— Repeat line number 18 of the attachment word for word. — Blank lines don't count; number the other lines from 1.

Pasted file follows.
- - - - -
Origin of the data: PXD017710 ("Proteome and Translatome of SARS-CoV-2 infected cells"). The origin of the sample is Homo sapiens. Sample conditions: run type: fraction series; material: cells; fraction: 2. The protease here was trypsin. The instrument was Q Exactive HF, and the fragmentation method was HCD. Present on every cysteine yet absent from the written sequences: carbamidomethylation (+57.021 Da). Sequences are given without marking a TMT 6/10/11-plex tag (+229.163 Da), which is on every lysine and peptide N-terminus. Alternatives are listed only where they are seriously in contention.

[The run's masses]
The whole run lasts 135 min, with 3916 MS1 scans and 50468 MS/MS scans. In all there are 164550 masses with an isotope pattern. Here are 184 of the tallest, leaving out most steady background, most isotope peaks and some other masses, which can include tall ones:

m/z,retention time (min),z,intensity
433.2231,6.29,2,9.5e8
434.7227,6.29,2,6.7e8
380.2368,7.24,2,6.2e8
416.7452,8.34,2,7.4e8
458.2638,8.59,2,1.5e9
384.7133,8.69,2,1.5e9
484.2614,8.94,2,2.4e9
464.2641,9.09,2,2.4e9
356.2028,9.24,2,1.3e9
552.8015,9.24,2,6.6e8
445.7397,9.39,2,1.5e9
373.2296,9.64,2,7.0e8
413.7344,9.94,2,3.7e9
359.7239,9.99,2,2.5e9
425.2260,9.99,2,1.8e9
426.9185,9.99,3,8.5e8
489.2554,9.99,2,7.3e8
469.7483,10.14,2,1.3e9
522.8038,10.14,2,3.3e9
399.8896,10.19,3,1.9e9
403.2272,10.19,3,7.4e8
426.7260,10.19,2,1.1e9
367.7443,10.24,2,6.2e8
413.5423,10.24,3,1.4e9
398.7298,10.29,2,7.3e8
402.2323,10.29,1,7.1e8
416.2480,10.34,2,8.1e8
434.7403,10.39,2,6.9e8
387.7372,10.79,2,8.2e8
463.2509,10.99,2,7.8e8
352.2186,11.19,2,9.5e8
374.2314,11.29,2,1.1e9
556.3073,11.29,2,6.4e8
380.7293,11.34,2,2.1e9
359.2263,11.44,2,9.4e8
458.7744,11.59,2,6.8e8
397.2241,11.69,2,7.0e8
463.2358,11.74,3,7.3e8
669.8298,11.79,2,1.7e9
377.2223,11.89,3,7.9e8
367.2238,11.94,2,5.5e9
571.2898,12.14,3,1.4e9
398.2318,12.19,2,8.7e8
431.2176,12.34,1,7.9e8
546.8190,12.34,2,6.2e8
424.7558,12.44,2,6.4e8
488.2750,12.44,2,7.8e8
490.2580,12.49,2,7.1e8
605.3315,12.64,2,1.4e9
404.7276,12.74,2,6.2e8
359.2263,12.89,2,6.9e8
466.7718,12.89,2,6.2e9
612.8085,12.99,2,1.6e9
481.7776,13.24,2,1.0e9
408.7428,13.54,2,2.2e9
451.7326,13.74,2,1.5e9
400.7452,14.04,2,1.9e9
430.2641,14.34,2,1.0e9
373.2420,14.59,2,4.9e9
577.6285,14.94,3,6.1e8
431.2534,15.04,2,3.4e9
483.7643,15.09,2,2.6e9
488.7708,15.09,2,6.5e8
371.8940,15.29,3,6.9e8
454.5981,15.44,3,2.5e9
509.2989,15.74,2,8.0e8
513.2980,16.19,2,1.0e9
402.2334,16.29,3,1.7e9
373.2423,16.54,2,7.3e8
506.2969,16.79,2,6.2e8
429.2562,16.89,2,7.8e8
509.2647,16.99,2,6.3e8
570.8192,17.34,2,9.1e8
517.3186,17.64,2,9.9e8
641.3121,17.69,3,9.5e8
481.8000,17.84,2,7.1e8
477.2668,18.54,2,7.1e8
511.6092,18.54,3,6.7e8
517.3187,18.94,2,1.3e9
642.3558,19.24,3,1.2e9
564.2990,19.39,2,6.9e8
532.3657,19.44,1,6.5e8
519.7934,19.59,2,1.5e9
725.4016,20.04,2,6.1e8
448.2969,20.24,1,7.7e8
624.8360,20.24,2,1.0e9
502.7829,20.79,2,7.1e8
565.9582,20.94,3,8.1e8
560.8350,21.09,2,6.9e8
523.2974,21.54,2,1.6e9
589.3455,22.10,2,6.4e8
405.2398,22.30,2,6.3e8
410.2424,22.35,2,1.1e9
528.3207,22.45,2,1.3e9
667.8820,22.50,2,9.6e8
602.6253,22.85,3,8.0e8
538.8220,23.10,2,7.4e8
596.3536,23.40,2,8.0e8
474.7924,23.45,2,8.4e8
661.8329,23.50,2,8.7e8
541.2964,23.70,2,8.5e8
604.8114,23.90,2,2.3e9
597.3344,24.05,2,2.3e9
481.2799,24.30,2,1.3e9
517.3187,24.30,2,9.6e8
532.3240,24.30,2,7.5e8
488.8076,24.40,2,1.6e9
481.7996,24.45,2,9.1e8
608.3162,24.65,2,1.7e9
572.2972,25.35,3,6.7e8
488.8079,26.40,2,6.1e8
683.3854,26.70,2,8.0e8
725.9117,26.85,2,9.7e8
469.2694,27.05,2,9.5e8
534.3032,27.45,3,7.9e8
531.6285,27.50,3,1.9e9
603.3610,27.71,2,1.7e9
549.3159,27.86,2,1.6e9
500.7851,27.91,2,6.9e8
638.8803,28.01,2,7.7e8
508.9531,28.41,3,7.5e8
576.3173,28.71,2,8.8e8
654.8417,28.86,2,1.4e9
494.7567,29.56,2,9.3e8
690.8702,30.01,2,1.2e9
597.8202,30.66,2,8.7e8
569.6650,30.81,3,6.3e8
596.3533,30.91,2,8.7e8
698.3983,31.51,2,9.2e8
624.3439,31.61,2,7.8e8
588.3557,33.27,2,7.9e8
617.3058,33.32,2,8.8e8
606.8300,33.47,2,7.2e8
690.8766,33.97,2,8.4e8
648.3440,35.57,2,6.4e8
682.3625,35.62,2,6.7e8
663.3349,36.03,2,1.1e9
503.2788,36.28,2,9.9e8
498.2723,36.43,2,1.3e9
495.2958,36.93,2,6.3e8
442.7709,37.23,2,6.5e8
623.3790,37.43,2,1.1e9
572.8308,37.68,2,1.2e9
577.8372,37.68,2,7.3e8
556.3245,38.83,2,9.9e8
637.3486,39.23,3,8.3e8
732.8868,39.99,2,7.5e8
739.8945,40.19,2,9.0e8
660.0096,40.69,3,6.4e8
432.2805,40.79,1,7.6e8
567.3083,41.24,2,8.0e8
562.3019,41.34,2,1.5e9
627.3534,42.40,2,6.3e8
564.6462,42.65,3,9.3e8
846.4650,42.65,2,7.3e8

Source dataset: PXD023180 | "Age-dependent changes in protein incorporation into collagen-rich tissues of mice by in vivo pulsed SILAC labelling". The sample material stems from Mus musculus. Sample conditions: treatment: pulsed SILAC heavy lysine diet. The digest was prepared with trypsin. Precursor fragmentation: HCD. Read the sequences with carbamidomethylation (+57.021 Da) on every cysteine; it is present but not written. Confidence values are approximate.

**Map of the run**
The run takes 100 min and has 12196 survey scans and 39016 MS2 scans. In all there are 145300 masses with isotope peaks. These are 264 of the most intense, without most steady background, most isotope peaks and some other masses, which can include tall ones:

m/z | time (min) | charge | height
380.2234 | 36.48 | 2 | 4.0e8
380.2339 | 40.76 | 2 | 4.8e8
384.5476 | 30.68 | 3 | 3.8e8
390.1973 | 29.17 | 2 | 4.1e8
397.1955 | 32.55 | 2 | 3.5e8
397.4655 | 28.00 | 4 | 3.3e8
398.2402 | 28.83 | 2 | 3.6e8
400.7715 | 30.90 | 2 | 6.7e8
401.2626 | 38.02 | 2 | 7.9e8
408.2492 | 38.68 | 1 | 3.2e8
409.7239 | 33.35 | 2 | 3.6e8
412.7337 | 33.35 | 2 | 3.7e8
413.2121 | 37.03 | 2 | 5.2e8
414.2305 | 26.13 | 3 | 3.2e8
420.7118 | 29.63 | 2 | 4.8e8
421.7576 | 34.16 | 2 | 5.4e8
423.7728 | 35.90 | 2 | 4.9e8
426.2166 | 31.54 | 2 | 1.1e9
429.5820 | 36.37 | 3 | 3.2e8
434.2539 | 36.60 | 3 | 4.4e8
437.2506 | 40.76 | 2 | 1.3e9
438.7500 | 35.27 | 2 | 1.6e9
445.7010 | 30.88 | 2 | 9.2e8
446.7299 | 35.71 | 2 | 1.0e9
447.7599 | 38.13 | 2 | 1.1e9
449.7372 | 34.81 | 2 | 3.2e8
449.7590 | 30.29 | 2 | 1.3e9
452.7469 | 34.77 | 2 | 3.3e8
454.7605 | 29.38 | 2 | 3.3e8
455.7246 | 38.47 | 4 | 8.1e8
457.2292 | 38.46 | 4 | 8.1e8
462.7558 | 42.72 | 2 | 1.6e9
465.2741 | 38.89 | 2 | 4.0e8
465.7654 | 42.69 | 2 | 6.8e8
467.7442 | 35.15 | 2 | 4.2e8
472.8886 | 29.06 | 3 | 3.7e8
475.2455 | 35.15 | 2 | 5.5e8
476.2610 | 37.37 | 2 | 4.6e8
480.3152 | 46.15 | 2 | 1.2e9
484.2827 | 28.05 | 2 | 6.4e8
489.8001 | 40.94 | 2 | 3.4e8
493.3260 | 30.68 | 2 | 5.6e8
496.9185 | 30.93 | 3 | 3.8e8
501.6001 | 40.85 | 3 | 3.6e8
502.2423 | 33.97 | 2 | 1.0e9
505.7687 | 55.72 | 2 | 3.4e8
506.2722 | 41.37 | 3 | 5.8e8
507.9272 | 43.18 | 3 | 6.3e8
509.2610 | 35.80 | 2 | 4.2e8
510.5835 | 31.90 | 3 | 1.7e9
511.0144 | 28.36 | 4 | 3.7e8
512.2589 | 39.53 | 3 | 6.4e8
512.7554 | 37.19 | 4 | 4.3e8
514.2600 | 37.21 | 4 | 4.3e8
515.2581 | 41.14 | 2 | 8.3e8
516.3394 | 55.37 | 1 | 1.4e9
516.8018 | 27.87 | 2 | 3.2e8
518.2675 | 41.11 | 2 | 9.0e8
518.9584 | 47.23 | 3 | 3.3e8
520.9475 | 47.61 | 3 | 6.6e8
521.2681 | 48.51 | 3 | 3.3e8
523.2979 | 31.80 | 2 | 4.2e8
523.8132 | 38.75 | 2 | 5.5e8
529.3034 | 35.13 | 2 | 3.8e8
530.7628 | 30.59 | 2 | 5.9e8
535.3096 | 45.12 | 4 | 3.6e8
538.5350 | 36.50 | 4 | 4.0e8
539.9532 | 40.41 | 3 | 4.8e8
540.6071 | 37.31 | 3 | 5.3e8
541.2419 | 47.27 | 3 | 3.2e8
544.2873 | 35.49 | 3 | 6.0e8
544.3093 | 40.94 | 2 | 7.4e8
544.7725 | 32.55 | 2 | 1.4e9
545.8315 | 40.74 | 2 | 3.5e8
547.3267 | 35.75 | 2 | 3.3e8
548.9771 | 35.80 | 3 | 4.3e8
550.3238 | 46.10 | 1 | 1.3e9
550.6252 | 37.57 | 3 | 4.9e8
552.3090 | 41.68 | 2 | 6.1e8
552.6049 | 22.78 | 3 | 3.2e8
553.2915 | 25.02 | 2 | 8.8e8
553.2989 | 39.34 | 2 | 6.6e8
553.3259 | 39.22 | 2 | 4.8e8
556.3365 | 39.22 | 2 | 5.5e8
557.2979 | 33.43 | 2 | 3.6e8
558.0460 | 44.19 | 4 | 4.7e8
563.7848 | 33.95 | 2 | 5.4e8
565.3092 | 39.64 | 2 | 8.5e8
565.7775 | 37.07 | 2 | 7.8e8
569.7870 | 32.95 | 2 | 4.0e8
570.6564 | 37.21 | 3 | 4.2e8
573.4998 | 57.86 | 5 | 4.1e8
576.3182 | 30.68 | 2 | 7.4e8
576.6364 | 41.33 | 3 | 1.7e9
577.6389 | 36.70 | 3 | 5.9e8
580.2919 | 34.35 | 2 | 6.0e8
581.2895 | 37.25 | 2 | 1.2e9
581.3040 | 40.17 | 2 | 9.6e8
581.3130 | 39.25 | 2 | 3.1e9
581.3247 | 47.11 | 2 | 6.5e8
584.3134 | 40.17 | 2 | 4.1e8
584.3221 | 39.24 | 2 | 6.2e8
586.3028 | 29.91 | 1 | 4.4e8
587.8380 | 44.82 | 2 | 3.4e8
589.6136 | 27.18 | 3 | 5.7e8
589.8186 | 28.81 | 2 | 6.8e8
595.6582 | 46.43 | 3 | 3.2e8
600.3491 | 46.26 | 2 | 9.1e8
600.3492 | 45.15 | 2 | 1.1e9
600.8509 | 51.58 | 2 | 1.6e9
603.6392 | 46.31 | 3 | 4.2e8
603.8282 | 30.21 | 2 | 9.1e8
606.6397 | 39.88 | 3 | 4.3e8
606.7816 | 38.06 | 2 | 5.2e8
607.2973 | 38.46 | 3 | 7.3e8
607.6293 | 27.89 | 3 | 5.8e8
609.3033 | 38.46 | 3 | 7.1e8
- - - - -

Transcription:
359.7239,9.99,2,2.5e9